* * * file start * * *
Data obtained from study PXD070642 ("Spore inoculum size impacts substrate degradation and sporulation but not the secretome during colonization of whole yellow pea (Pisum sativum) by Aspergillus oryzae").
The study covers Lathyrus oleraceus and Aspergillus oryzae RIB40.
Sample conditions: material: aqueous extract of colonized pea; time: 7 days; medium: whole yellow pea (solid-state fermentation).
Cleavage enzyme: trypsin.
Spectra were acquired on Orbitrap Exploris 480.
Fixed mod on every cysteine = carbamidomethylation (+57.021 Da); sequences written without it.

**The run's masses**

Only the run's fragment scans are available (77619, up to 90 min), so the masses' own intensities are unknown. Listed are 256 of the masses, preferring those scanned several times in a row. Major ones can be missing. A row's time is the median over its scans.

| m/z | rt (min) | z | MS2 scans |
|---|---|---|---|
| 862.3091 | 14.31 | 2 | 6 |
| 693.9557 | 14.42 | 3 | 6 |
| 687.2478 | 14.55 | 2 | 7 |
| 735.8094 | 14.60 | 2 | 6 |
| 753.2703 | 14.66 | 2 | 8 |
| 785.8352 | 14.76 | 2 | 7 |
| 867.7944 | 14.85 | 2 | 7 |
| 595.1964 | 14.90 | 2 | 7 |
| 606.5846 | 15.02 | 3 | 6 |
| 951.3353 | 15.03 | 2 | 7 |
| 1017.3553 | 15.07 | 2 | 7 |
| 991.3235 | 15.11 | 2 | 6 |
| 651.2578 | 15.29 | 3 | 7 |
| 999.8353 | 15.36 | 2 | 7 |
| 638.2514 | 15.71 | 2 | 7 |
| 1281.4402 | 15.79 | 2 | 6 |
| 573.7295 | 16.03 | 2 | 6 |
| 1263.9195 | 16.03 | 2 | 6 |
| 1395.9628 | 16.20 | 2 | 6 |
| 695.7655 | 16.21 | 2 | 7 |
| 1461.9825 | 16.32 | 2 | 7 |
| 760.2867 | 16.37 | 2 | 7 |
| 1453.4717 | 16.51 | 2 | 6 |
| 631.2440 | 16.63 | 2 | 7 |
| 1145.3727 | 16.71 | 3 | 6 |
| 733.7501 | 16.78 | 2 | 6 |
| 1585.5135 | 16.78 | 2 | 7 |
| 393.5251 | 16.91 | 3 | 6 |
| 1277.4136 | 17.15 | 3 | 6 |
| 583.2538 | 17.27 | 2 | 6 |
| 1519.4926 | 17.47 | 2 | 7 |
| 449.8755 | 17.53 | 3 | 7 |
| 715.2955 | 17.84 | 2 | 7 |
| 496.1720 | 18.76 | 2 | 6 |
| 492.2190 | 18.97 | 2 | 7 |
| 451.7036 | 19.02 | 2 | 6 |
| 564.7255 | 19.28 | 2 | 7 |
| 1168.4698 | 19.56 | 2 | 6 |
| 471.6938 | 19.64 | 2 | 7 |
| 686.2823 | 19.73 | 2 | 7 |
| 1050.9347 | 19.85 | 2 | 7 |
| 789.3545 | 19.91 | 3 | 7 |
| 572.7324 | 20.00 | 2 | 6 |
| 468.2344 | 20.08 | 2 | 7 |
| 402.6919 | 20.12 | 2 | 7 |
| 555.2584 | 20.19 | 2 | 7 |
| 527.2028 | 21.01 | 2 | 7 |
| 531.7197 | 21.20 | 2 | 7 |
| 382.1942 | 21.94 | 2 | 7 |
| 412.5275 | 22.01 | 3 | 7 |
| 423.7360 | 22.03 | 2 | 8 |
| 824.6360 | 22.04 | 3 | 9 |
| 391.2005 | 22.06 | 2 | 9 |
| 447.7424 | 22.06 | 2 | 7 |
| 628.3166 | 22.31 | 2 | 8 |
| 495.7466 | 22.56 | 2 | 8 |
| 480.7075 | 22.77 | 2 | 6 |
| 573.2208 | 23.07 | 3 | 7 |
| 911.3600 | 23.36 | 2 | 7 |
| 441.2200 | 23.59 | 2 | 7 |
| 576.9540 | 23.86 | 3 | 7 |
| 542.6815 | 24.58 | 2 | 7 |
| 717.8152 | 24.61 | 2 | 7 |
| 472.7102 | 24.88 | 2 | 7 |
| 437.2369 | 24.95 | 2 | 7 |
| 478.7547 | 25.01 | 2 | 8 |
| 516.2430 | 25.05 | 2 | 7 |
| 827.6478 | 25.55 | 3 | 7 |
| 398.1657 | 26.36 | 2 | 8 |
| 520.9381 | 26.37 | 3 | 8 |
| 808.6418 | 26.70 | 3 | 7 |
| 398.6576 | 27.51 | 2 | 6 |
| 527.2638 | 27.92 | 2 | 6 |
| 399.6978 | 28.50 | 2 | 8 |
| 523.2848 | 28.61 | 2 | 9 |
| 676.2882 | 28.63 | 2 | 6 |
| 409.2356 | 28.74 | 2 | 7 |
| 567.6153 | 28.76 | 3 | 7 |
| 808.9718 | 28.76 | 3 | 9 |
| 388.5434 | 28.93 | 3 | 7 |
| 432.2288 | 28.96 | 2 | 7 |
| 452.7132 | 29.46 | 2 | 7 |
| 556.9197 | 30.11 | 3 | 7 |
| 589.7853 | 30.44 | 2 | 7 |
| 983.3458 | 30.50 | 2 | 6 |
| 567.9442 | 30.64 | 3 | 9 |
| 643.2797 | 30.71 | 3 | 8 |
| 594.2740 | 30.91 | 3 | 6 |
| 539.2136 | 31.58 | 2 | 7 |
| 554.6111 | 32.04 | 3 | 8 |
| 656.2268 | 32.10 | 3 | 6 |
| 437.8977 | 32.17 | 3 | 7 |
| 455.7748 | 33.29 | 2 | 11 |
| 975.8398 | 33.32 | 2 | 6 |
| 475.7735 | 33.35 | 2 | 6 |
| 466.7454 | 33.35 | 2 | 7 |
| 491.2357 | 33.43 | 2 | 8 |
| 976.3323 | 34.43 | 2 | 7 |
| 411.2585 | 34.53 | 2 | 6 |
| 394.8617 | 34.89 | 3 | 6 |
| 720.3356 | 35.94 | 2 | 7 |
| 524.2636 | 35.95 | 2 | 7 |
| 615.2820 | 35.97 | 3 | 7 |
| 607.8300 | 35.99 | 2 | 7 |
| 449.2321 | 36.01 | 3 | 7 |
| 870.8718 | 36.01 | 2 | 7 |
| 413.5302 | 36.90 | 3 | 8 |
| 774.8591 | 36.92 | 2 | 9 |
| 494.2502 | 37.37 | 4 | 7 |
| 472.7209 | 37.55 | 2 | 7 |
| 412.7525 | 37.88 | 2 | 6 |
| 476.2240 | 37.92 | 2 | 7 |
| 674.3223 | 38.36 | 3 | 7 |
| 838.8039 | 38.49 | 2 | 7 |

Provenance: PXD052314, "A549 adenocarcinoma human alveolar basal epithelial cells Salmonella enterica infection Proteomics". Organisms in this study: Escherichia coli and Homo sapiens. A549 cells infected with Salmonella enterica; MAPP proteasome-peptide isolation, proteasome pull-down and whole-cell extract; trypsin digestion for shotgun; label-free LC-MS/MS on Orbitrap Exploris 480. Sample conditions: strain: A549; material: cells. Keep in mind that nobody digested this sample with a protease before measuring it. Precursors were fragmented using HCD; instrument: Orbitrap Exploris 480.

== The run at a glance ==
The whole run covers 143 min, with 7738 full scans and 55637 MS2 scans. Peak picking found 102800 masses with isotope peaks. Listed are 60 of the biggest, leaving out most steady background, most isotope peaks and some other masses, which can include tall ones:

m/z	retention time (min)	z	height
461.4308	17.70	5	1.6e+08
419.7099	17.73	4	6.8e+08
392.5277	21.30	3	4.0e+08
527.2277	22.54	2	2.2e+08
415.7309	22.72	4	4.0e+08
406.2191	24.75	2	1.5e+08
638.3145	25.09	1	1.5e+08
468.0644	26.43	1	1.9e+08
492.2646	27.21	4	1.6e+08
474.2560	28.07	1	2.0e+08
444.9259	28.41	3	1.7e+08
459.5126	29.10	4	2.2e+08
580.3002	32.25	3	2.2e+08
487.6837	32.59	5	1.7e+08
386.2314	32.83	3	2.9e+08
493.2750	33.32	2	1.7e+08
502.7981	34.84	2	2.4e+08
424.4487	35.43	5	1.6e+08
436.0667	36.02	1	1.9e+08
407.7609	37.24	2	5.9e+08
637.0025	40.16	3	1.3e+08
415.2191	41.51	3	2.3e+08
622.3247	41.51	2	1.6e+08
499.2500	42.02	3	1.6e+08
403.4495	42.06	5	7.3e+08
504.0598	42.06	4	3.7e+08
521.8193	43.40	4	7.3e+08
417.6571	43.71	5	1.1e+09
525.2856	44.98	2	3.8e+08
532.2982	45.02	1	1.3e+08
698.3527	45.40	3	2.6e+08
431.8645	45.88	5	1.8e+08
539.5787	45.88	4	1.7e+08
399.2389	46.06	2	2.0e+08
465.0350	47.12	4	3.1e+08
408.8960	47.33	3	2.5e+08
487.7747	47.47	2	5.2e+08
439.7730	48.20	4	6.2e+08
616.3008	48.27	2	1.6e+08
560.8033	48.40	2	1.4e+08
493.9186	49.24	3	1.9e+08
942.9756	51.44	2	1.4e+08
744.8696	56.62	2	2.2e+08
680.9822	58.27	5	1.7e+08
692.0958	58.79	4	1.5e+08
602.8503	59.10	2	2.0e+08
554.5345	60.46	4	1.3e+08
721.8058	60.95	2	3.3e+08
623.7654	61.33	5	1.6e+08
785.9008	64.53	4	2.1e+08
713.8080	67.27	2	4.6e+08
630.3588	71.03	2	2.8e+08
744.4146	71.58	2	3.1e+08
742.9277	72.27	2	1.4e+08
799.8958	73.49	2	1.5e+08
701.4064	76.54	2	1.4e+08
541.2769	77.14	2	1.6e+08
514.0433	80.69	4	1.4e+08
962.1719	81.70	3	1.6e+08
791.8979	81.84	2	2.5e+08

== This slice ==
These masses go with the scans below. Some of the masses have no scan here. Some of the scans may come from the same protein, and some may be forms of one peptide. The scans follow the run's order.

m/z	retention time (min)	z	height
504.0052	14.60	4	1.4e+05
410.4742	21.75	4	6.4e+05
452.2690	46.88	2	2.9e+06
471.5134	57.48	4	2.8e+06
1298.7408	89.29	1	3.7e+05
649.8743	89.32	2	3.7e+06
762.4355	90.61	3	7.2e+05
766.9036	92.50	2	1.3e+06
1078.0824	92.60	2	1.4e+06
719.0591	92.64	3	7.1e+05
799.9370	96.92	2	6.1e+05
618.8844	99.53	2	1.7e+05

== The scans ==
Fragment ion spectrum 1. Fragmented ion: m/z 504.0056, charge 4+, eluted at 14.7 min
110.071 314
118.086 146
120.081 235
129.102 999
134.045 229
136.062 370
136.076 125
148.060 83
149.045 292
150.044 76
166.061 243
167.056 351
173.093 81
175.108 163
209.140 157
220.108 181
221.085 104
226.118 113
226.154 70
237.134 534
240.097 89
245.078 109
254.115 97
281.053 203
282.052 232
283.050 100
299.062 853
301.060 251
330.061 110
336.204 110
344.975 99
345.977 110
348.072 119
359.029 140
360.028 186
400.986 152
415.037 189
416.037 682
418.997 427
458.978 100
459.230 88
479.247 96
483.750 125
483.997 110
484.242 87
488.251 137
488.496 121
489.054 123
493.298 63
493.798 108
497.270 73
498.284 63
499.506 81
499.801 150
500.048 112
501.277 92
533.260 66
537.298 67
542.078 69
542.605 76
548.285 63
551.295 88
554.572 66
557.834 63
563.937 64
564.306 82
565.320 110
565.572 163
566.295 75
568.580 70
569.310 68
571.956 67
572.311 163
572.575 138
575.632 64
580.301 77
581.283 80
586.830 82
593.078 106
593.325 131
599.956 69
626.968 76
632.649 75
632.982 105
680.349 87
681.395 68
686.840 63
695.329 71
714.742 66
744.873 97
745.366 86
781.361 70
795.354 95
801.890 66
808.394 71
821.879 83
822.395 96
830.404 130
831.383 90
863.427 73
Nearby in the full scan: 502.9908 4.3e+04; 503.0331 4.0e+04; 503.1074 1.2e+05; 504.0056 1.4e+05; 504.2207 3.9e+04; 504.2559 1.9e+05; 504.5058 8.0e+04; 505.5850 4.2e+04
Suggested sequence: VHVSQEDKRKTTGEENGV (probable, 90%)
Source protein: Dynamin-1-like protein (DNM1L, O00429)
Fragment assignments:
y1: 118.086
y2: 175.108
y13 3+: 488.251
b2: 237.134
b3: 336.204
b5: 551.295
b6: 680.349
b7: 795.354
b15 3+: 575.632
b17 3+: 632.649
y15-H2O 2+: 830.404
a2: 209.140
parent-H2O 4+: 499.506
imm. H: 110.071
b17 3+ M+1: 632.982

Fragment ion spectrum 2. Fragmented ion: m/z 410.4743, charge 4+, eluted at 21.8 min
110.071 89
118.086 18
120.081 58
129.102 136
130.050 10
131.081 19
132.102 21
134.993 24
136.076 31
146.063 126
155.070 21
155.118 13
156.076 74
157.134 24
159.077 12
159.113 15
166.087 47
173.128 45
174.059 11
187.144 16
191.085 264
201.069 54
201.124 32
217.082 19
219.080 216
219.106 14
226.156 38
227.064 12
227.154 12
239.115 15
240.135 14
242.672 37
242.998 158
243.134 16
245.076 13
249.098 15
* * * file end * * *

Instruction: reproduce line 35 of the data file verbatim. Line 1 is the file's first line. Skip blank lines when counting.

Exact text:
| 1145.3727 | 16.71 | 3 | 6 |